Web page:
The “will he start or will he relieve?” game continues on as Brett Myers is once again moving back into the rotation. This time, he heads to Cleveland after apparently agreeing to a one-year deal yesterday. Myers began his career in Philadelphia as a starter in 2002, then became the team’s closer in 2007, returned to the rotation the following year, then was forced back into the bullpen after returning from injury in 2009, rejoined the rotation as a member of the Astros in 2010 and 2011, then pitched in relief all year once again last season, which included his move to Chicago. Phew. Let’s figure out how he might before as a starter again with the Indians.
Here are the relevant 2012 park factors:
|RHB K||LHB K||RHB BB||LHB BB||RHB 1B||LHB 1B||RHB HR||LHB HR||RHB Runs||LHB Runs|
|Minute Maid Park||108||101||103||106||97||96||109||106||96||98|
Both ballparks inflate strikeouts for right-handed batters while having no effect on lefties. Myers used to be a pretty good strikeout pitcher, but back then, he was averaging 91-92 miles per hour with his fastball. His velocity has declined significantly since then, as it sat at just 88.4 miles per hour in 2011, his last time in the rotation. It did rebound to his peak average this past season, but that was in relief where a pitcher’s velocity is nearly always higher. This will also be Myers’ first time starting for an American League team where strikeout rates are lower. Given his poor strikeout rate in relief which matched up with a below average SwStk%, he might not push his strikeout rate above 6.0 again.
Control has always been one of Myers’ strong suits. Now, he’s moving to a park that suppresses right-handed walk rates. He’ll have a good chance to once again post a sub-3.00 BB/9.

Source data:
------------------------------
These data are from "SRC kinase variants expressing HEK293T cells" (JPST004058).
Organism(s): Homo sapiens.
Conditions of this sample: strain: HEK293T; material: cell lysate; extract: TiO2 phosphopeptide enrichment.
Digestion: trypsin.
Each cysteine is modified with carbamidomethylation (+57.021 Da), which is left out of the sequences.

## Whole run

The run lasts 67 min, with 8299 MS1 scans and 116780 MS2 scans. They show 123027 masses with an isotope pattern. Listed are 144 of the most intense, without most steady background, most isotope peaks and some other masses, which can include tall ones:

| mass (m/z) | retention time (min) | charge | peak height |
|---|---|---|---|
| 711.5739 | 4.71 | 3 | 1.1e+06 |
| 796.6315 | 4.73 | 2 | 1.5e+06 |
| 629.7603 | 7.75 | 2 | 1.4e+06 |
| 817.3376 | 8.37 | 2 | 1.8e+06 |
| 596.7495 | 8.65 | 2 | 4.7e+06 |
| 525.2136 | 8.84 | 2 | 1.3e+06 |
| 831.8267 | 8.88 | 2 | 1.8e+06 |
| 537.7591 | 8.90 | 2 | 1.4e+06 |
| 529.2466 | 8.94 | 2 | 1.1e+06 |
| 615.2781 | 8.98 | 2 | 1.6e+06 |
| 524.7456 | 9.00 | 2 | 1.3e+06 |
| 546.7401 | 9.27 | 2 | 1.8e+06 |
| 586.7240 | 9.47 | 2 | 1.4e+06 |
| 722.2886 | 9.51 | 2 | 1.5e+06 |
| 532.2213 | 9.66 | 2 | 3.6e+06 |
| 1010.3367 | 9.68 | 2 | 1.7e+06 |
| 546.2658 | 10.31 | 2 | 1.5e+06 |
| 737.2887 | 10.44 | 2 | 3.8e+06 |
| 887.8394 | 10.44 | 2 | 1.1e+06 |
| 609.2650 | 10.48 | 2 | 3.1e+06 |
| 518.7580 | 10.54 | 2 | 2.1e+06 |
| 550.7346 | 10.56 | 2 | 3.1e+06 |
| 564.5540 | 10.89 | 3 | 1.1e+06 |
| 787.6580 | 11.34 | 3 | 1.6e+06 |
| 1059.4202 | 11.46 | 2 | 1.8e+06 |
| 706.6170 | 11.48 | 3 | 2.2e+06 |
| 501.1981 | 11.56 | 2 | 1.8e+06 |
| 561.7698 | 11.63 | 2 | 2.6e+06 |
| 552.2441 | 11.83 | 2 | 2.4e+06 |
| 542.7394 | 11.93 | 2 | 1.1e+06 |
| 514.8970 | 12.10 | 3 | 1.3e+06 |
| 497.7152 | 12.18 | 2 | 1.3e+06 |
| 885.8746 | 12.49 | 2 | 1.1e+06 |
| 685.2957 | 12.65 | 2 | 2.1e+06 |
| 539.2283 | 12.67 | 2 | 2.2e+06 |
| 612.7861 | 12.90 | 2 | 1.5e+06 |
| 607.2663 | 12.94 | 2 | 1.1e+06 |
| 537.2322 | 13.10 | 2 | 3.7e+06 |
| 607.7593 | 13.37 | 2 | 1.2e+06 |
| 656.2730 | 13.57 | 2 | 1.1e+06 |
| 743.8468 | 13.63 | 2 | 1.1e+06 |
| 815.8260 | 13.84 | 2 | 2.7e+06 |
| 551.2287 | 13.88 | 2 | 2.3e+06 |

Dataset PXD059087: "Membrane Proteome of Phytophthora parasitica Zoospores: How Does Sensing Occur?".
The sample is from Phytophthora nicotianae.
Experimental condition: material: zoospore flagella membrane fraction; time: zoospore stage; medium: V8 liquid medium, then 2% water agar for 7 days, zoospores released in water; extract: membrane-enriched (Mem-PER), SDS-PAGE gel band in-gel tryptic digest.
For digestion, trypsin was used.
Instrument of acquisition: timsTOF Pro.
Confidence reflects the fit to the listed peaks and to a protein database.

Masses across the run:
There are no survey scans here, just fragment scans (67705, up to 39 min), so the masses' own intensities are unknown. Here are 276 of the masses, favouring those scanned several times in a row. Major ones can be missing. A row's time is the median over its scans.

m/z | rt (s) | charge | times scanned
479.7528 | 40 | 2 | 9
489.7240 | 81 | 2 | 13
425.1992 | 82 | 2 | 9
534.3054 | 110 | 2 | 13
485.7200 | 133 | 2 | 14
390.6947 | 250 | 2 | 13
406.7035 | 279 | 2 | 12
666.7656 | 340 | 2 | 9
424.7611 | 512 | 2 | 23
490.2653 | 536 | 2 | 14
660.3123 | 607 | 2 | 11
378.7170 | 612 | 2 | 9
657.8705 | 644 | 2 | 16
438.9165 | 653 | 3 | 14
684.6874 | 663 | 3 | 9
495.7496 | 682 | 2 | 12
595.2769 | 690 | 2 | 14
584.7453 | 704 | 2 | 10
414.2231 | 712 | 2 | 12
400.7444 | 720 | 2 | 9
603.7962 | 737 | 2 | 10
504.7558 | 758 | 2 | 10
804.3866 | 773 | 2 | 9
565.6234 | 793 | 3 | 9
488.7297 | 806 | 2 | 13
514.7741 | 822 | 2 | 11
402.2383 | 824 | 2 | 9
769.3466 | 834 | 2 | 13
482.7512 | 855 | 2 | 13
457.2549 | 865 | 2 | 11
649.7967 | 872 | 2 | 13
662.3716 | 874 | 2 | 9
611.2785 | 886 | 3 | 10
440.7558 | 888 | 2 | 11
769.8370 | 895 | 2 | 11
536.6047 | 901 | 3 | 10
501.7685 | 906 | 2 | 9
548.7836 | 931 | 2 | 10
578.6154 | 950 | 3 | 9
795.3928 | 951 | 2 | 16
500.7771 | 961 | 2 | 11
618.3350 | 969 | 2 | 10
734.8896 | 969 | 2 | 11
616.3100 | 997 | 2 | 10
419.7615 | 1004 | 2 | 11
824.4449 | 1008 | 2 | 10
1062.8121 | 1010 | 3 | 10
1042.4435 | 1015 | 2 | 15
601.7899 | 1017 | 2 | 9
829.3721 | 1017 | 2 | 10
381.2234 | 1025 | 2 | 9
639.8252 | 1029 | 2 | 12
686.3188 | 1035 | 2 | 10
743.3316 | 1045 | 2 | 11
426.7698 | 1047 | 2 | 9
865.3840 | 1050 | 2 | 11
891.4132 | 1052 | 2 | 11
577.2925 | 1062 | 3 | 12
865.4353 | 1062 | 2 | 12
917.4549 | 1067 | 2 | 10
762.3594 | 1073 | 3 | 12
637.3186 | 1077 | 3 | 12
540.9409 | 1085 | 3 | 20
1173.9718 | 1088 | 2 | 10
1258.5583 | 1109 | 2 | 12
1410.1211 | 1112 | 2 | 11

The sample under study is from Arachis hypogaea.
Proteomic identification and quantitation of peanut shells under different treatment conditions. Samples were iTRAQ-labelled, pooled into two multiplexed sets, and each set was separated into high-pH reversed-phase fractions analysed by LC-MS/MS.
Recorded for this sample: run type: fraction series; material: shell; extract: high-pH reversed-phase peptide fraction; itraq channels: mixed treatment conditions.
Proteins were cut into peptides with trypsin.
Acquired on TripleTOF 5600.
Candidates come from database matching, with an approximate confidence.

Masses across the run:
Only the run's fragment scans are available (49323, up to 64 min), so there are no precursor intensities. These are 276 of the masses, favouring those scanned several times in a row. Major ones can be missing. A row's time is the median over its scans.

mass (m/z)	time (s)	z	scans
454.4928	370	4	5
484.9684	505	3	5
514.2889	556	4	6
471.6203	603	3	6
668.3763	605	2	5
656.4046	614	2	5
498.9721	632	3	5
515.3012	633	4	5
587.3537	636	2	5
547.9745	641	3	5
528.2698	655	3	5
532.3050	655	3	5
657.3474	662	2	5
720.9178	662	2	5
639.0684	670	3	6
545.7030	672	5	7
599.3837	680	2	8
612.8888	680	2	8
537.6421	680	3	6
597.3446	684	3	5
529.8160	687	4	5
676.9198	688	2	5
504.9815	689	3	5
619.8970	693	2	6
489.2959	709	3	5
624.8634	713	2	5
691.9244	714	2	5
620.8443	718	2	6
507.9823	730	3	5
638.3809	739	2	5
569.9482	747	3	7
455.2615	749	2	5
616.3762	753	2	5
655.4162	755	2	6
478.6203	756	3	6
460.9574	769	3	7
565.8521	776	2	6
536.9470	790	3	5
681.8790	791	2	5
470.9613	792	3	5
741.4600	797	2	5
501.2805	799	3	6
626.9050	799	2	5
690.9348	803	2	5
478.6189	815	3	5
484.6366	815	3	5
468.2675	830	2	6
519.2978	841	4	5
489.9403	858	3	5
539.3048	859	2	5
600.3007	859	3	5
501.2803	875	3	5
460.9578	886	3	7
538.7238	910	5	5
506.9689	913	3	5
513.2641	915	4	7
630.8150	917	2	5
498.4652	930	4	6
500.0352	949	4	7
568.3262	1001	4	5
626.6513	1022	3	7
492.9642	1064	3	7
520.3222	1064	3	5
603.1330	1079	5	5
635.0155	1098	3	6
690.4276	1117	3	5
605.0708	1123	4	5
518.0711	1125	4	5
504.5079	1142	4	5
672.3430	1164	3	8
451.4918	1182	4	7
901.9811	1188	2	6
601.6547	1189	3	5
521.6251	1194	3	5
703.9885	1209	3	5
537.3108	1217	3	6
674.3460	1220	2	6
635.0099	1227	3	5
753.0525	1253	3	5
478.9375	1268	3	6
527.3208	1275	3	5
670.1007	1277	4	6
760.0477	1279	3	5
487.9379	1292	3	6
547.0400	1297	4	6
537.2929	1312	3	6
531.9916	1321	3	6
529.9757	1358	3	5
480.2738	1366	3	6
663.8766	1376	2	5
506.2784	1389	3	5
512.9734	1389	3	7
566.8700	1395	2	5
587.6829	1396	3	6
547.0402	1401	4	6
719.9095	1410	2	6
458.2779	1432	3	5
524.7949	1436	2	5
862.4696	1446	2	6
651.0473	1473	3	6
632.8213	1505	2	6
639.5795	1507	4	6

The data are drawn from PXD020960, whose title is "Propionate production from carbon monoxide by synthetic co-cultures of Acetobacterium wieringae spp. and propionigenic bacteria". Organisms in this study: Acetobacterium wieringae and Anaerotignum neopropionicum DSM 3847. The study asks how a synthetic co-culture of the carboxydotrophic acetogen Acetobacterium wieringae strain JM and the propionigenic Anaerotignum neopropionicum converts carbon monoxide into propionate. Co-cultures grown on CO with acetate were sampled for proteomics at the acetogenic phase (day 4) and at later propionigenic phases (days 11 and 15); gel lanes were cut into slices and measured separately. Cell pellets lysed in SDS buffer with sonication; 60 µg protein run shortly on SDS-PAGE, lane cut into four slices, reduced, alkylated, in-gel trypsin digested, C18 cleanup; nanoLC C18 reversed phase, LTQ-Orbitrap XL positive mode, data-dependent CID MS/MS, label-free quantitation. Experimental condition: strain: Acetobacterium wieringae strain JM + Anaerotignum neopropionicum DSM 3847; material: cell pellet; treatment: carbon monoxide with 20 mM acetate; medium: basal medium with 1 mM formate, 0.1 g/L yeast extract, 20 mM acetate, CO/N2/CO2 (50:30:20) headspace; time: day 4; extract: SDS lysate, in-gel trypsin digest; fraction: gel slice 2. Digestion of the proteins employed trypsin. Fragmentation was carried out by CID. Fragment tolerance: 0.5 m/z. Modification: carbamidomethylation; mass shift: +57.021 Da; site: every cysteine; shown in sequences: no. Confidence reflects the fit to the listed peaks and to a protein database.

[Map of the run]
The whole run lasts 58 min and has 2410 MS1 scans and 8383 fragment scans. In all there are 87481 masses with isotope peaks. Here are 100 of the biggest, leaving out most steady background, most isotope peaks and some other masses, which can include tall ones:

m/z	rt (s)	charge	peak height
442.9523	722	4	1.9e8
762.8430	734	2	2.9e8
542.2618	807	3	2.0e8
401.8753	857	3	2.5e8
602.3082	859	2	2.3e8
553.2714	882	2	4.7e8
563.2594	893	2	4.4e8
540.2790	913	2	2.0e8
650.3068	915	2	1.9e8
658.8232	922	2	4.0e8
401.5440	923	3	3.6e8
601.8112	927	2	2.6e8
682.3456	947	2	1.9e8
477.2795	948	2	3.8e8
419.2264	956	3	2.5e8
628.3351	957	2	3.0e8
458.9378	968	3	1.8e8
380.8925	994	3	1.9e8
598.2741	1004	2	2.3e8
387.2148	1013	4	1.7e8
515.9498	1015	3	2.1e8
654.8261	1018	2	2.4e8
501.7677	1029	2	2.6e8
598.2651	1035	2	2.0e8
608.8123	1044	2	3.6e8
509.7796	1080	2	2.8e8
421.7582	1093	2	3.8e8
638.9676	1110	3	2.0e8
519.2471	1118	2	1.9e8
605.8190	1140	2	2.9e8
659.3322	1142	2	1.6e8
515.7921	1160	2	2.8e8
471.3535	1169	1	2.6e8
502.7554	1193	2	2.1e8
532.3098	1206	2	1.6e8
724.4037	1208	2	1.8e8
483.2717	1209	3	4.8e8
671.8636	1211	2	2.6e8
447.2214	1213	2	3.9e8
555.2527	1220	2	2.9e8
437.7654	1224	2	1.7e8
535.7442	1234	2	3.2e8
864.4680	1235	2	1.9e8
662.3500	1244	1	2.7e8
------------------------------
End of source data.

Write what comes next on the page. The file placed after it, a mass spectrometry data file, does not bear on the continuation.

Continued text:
Myers has never had BABIP issues despite being a ground ball pitcher. Both parks slightly reduce singles, so he shouldn’t experience much change here based solely on park fingers. However, the Indians finished dead last in UZR/150 and seventh to last in BABIP last season. Their outfield defense should be better with the additions of Swisher and Stubbs, but their infield defense won’t change much, aside from Reynolds’ presence at first. Given Myers’ ground ball ways, he might soon despise his infielders.
The biggest benefit Myers will enjoy is Progressive Field’s home run hampering ways against right-handed hitters. Myers has struggled with the long ball his entire career and sports a robust 14.2% HR/FB ratio. It will be a great test to see whether park factors have significantly affected him or if the majority of his issues have stemmed from his pitching style.
Not surprisingly after learning of the difference in home run park factors, Progressive Field is much more pitcher friendly than Minute Maid Park has been. Myers may post an even better walk rate and should have much less trouble with home runs. Unfortunately, a lot of that boost from park effects is going to be cancelled out by the league switch. As a result, he should have limited value in standard 12-team mixed leagues and should only be considered in leagues with deeper player pools.